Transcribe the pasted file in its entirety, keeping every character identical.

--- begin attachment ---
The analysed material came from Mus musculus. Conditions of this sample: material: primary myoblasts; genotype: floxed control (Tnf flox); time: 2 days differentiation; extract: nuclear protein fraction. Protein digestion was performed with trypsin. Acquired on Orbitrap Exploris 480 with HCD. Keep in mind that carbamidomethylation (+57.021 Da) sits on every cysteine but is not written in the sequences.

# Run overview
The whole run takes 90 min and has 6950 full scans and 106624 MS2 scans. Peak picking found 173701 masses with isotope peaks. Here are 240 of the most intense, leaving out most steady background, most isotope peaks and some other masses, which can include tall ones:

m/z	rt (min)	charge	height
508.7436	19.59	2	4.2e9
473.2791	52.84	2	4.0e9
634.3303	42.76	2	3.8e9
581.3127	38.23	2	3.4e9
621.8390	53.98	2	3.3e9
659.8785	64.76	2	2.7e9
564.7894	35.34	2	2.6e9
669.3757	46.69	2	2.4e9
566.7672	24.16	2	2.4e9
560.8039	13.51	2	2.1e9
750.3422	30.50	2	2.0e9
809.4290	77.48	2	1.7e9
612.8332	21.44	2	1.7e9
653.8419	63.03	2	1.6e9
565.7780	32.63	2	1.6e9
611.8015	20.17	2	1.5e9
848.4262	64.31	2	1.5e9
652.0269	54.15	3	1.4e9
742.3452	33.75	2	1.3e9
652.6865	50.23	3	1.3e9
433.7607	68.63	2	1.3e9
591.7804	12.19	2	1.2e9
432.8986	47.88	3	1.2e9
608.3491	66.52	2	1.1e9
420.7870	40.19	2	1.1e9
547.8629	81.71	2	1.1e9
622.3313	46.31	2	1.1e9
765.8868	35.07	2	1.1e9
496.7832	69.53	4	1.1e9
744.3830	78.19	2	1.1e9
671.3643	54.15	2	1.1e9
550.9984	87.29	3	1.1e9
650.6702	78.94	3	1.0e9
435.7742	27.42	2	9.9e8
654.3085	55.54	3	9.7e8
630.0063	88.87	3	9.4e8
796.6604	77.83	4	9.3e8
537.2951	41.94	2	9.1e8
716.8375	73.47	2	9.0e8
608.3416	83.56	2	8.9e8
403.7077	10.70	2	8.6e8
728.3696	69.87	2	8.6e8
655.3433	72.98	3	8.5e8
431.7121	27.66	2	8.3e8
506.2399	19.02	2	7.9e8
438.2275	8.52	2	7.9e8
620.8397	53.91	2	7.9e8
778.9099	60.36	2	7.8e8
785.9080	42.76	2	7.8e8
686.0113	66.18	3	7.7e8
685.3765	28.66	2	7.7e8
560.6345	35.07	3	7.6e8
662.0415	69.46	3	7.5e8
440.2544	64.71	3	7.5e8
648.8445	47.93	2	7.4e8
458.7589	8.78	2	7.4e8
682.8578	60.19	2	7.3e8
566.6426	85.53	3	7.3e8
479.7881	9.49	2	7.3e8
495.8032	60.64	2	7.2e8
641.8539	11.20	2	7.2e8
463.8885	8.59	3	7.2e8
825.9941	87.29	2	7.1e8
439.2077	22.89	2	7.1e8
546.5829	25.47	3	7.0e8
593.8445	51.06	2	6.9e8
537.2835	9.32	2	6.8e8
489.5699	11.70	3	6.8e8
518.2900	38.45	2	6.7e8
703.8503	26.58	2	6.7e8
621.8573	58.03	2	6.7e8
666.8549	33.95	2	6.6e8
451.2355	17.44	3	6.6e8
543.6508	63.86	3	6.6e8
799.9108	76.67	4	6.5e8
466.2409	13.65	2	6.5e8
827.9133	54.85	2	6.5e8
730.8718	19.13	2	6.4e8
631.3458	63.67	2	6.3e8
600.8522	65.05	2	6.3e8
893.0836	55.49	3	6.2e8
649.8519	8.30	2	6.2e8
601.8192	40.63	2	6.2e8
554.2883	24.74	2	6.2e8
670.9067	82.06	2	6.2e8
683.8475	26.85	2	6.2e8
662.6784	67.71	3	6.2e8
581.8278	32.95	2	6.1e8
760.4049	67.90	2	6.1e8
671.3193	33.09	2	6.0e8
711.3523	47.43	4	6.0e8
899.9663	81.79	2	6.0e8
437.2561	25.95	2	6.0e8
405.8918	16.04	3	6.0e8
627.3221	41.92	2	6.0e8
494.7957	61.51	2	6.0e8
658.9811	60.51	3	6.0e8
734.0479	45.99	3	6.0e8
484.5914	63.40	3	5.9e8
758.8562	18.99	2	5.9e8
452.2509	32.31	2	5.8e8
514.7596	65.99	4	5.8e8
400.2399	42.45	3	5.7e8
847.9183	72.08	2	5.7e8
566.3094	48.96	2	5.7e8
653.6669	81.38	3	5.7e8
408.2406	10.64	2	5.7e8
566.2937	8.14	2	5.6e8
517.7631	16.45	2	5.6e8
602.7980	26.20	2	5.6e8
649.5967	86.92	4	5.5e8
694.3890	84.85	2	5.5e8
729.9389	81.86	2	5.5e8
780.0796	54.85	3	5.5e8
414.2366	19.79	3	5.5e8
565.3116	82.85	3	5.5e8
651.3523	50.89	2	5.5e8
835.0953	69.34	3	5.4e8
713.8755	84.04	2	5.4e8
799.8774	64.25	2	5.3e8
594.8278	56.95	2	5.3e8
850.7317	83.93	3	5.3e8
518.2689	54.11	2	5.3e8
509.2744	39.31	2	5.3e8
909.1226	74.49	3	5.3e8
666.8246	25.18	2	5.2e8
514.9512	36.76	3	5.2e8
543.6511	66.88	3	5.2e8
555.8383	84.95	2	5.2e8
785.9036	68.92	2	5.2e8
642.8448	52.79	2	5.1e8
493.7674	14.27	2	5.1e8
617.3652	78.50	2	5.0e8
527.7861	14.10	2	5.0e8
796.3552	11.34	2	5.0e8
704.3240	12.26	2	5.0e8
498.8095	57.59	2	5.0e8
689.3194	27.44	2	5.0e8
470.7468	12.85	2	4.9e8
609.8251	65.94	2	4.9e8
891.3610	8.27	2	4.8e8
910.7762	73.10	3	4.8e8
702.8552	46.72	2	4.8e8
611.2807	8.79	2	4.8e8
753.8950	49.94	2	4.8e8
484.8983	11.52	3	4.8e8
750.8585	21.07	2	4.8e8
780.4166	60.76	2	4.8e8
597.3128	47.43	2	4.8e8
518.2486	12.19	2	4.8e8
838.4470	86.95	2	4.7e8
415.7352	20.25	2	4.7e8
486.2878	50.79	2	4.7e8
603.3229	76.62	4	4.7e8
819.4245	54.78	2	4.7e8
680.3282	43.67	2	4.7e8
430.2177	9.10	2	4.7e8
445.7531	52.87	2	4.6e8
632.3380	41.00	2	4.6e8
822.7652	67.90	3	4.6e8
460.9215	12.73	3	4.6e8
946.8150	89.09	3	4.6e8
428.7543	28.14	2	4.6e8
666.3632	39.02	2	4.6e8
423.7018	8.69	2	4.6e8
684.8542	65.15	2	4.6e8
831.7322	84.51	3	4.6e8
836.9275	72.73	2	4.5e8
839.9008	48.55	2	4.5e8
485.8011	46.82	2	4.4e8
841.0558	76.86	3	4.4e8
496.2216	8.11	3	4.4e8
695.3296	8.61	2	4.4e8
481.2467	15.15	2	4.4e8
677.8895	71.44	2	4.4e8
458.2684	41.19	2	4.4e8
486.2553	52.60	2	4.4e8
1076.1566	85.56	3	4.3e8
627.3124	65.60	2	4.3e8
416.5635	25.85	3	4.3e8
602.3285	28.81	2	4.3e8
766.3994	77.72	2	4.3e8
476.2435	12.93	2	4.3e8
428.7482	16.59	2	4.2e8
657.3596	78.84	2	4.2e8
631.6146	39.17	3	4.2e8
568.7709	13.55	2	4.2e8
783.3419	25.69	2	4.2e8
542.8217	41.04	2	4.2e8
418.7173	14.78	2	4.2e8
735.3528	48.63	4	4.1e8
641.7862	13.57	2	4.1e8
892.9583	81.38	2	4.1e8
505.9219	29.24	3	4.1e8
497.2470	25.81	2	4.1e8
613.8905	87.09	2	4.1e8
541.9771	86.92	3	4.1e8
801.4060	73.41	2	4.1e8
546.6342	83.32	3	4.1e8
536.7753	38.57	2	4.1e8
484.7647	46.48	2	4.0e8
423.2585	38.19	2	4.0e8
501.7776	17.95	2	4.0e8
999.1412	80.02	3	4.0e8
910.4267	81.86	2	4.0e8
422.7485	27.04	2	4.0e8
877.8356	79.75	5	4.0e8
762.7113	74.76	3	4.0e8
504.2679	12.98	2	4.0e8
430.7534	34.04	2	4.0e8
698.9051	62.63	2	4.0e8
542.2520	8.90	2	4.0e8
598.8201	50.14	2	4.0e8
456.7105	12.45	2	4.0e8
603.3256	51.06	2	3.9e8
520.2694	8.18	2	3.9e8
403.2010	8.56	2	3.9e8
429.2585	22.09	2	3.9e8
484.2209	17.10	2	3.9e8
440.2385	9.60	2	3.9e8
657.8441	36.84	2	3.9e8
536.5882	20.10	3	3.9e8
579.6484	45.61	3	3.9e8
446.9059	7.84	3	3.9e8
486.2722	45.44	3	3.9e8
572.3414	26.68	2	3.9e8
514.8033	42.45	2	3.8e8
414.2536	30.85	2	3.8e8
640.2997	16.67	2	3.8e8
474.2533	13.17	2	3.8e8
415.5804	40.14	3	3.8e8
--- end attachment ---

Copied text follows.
The analysed material came from Mus musculus. Conditions of this sample: material: primary myoblasts; genotype: floxed control (Tnf flox); time: 2 days differentiation; extract: nuclear protein fraction. Protein digestion was performed with trypsin. Acquired on Orbitrap Exploris 480 with HCD. Keep in mind that carbamidomethylation (+57.021 Da) sits on every cysteine but is not written in the sequences.

# Run overview
The whole run takes 90 min and has 6950 full scans and 106624 MS2 scans. Peak picking found 173701 masses with isotope peaks. Here are 240 of the most intense, leaving out most steady background, most isotope peaks and some other masses, which can include tall ones:

m/z	rt (min)	charge	height
508.7436	19.59	2	4.2e9
473.2791	52.84	2	4.0e9
634.3303	42.76	2	3.8e9
581.3127	38.23	2	3.4e9
621.8390	53.98	2	3.3e9
659.8785	64.76	2	2.7e9
564.7894	35.34	2	2.6e9
669.3757	46.69	2	2.4e9
566.7672	24.16	2	2.4e9
560.8039	13.51	2	2.1e9
750.3422	30.50	2	2.0e9
809.4290	77.48	2	1.7e9
612.8332	21.44	2	1.7e9
653.8419	63.03	2	1.6e9
565.7780	32.63	2	1.6e9
611.8015	20.17	2	1.5e9
848.4262	64.31	2	1.5e9
652.0269	54.15	3	1.4e9
742.3452	33.75	2	1.3e9
652.6865	50.23	3	1.3e9
433.7607	68.63	2	1.3e9
591.7804	12.19	2	1.2e9
432.8986	47.88	3	1.2e9
608.3491	66.52	2	1.1e9
420.7870	40.19	2	1.1e9
547.8629	81.71	2	1.1e9
622.3313	46.31	2	1.1e9
765.8868	35.07	2	1.1e9
496.7832	69.53	4	1.1e9
744.3830	78.19	2	1.1e9
671.3643	54.15	2	1.1e9
550.9984	87.29	3	1.1e9
650.6702	78.94	3	1.0e9
435.7742	27.42	2	9.9e8
654.3085	55.54	3	9.7e8
630.0063	88.87	3	9.4e8
796.6604	77.83	4	9.3e8
537.2951	41.94	2	9.1e8
716.8375	73.47	2	9.0e8
608.3416	83.56	2	8.9e8
403.7077	10.70	2	8.6e8
728.3696	69.87	2	8.6e8
655.3433	72.98	3	8.5e8
431.7121	27.66	2	8.3e8
506.2399	19.02	2	7.9e8
438.2275	8.52	2	7.9e8
620.8397	53.91	2	7.9e8
778.9099	60.36	2	7.8e8
785.9080	42.76	2	7.8e8
686.0113	66.18	3	7.7e8
685.3765	28.66	2	7.7e8
560.6345	35.07	3	7.6e8
662.0415	69.46	3	7.5e8
440.2544	64.71	3	7.5e8
648.8445	47.93	2	7.4e8
458.7589	8.78	2	7.4e8
682.8578	60.19	2	7.3e8
566.6426	85.53	3	7.3e8
479.7881	9.49	2	7.3e8
495.8032	60.64	2	7.2e8
641.8539	11.20	2	7.2e8
463.8885	8.59	3	7.2e8
825.9941	87.29	2	7.1e8
439.2077	22.89	2	7.1e8
546.5829	25.47	3	7.0e8
593.8445	51.06	2	6.9e8
537.2835	9.32	2	6.8e8
489.5699	11.70	3	6.8e8
518.2900	38.45	2	6.7e8
703.8503	26.58	2	6.7e8
621.8573	58.03	2	6.7e8
666.8549	33.95	2	6.6e8
451.2355	17.44	3	6.6e8
543.6508	63.86	3	6.6e8
799.9108	76.67	4	6.5e8
466.2409	13.65	2	6.5e8
827.9133	54.85	2	6.5e8
730.8718	19.13	2	6.4e8
631.3458	63.67	2	6.3e8
600.8522	65.05	2	6.3e8
893.0836	55.49	3	6.2e8
649.8519	8.30	2	6.2e8
601.8192	40.63	2	6.2e8
554.2883	24.74	2	6.2e8
670.9067	82.06	2	6.2e8
683.8475	26.85	2	6.2e8
662.6784	67.71	3	6.2e8
581.8278	32.95	2	6.1e8
760.4049	67.90	2	6.1e8
671.3193	33.09	2	6.0e8
711.3523	47.43	4	6.0e8
899.9663	81.79	2	6.0e8
437.2561	25.95	2	6.0e8
405.8918	16.04	3	6.0e8
627.3221	41.92	2	6.0e8
494.7957	61.51	2	6.0e8
658.9811	60.51	3	6.0e8
734.0479	45.99	3	6.0e8
484.5914	63.40	3	5.9e8
758.8562	18.99	2	5.9e8
452.2509	32.31	2	5.8e8
514.7596	65.99	4	5.8e8
400.2399	42.45	3	5.7e8
847.9183	72.08	2	5.7e8
566.3094	48.96	2	5.7e8
653.6669	81.38	3	5.7e8
408.2406	10.64	2	5.7e8
566.2937	8.14	2	5.6e8
517.7631	16.45	2	5.6e8
602.7980	26.20	2	5.6e8
649.5967	86.92	4	5.5e8
694.3890	84.85	2	5.5e8
729.9389	81.86	2	5.5e8
780.0796	54.85	3	5.5e8
414.2366	19.79	3	5.5e8
565.3116	82.85	3	5.5e8
651.3523	50.89	2	5.5e8
835.0953	69.34	3	5.4e8
713.8755	84.04	2	5.4e8
799.8774	64.25	2	5.3e8
594.8278	56.95	2	5.3e8
850.7317	83.93	3	5.3e8
518.2689	54.11	2	5.3e8
509.2744	39.31	2	5.3e8
909.1226	74.49	3	5.3e8
666.8246	25.18	2	5.2e8
514.9512	36.76	3	5.2e8
543.6511	66.88	3	5.2e8
555.8383	84.95	2	5.2e8
785.9036	68.92	2	5.2e8
642.8448	52.79	2	5.1e8
493.7674	14.27	2	5.1e8
617.3652	78.50	2	5.0e8
527.7861	14.10	2	5.0e8
796.3552	11.34	2	5.0e8
704.3240	12.26	2	5.0e8
498.8095	57.59	2	5.0e8
689.3194	27.44	2	5.0e8
470.7468	12.85	2	4.9e8
609.8251	65.94	2	4.9e8
891.3610	8.27	2	4.8e8
910.7762	73.10	3	4.8e8
702.8552	46.72	2	4.8e8
611.2807	8.79	2	4.8e8
753.8950	49.94	2	4.8e8
484.8983	11.52	3	4.8e8
750.8585	21.07	2	4.8e8
780.4166	60.76	2	4.8e8
597.3128	47.43	2	4.8e8
518.2486	12.19	2	4.8e8
838.4470	86.95	2	4.7e8
415.7352	20.25	2	4.7e8
486.2878	50.79	2	4.7e8
603.3229	76.62	4	4.7e8
819.4245	54.78	2	4.7e8
680.3282	43.67	2	4.7e8
430.2177	9.10	2	4.7e8
445.7531	52.87	2	4.6e8
632.3380	41.00	2	4.6e8
822.7652	67.90	3	4.6e8
460.9215	12.73	3	4.6e8
946.8150	89.09	3	4.6e8
428.7543	28.14	2	4.6e8
666.3632	39.02	2	4.6e8
423.7018	8.69	2	4.6e8
684.8542	65.15	2	4.6e8
831.7322	84.51	3	4.6e8
836.9275	72.73	2	4.5e8
839.9008	48.55	2	4.5e8
485.8011	46.82	2	4.4e8
841.0558	76.86	3	4.4e8
496.2216	8.11	3	4.4e8
695.3296	8.61	2	4.4e8
481.2467	15.15	2	4.4e8
677.8895	71.44	2	4.4e8
458.2684	41.19	2	4.4e8
486.2553	52.60	2	4.4e8
1076.1566	85.56	3	4.3e8
627.3124	65.60	2	4.3e8
416.5635	25.85	3	4.3e8
602.3285	28.81	2	4.3e8
766.3994	77.72	2	4.3e8
476.2435	12.93	2	4.3e8
428.7482	16.59	2	4.2e8
657.3596	78.84	2	4.2e8
631.6146	39.17	3	4.2e8
568.7709	13.55	2	4.2e8
783.3419	25.69	2	4.2e8
542.8217	41.04	2	4.2e8
418.7173	14.78	2	4.2e8
735.3528	48.63	4	4.1e8
641.7862	13.57	2	4.1e8
892.9583	81.38	2	4.1e8
505.9219	29.24	3	4.1e8
497.2470	25.81	2	4.1e8
613.8905	87.09	2	4.1e8
541.9771	86.92	3	4.1e8
801.4060	73.41	2	4.1e8
546.6342	83.32	3	4.1e8
536.7753	38.57	2	4.1e8
484.7647	46.48	2	4.0e8
423.2585	38.19	2	4.0e8
501.7776	17.95	2	4.0e8
999.1412	80.02	3	4.0e8
910.4267	81.86	2	4.0e8
422.7485	27.04	2	4.0e8
877.8356	79.75	5	4.0e8
762.7113	74.76	3	4.0e8
504.2679	12.98	2	4.0e8
430.7534	34.04	2	4.0e8
698.9051	62.63	2	4.0e8
542.2520	8.90	2	4.0e8
598.8201	50.14	2	4.0e8
456.7105	12.45	2	4.0e8
603.3256	51.06	2	3.9e8
520.2694	8.18	2	3.9e8
403.2010	8.56	2	3.9e8
429.2585	22.09	2	3.9e8
484.2209	17.10	2	3.9e8
440.2385	9.60	2	3.9e8
657.8441	36.84	2	3.9e8
536.5882	20.10	3	3.9e8
579.6484	45.61	3	3.9e8
446.9059	7.84	3	3.9e8
486.2722	45.44	3	3.9e8
572.3414	26.68	2	3.9e8
514.8033	42.45	2	3.8e8
414.2536	30.85	2	3.8e8
640.2997	16.67	2	3.8e8
474.2533	13.17	2	3.8e8
415.5804	40.14	3	3.8e8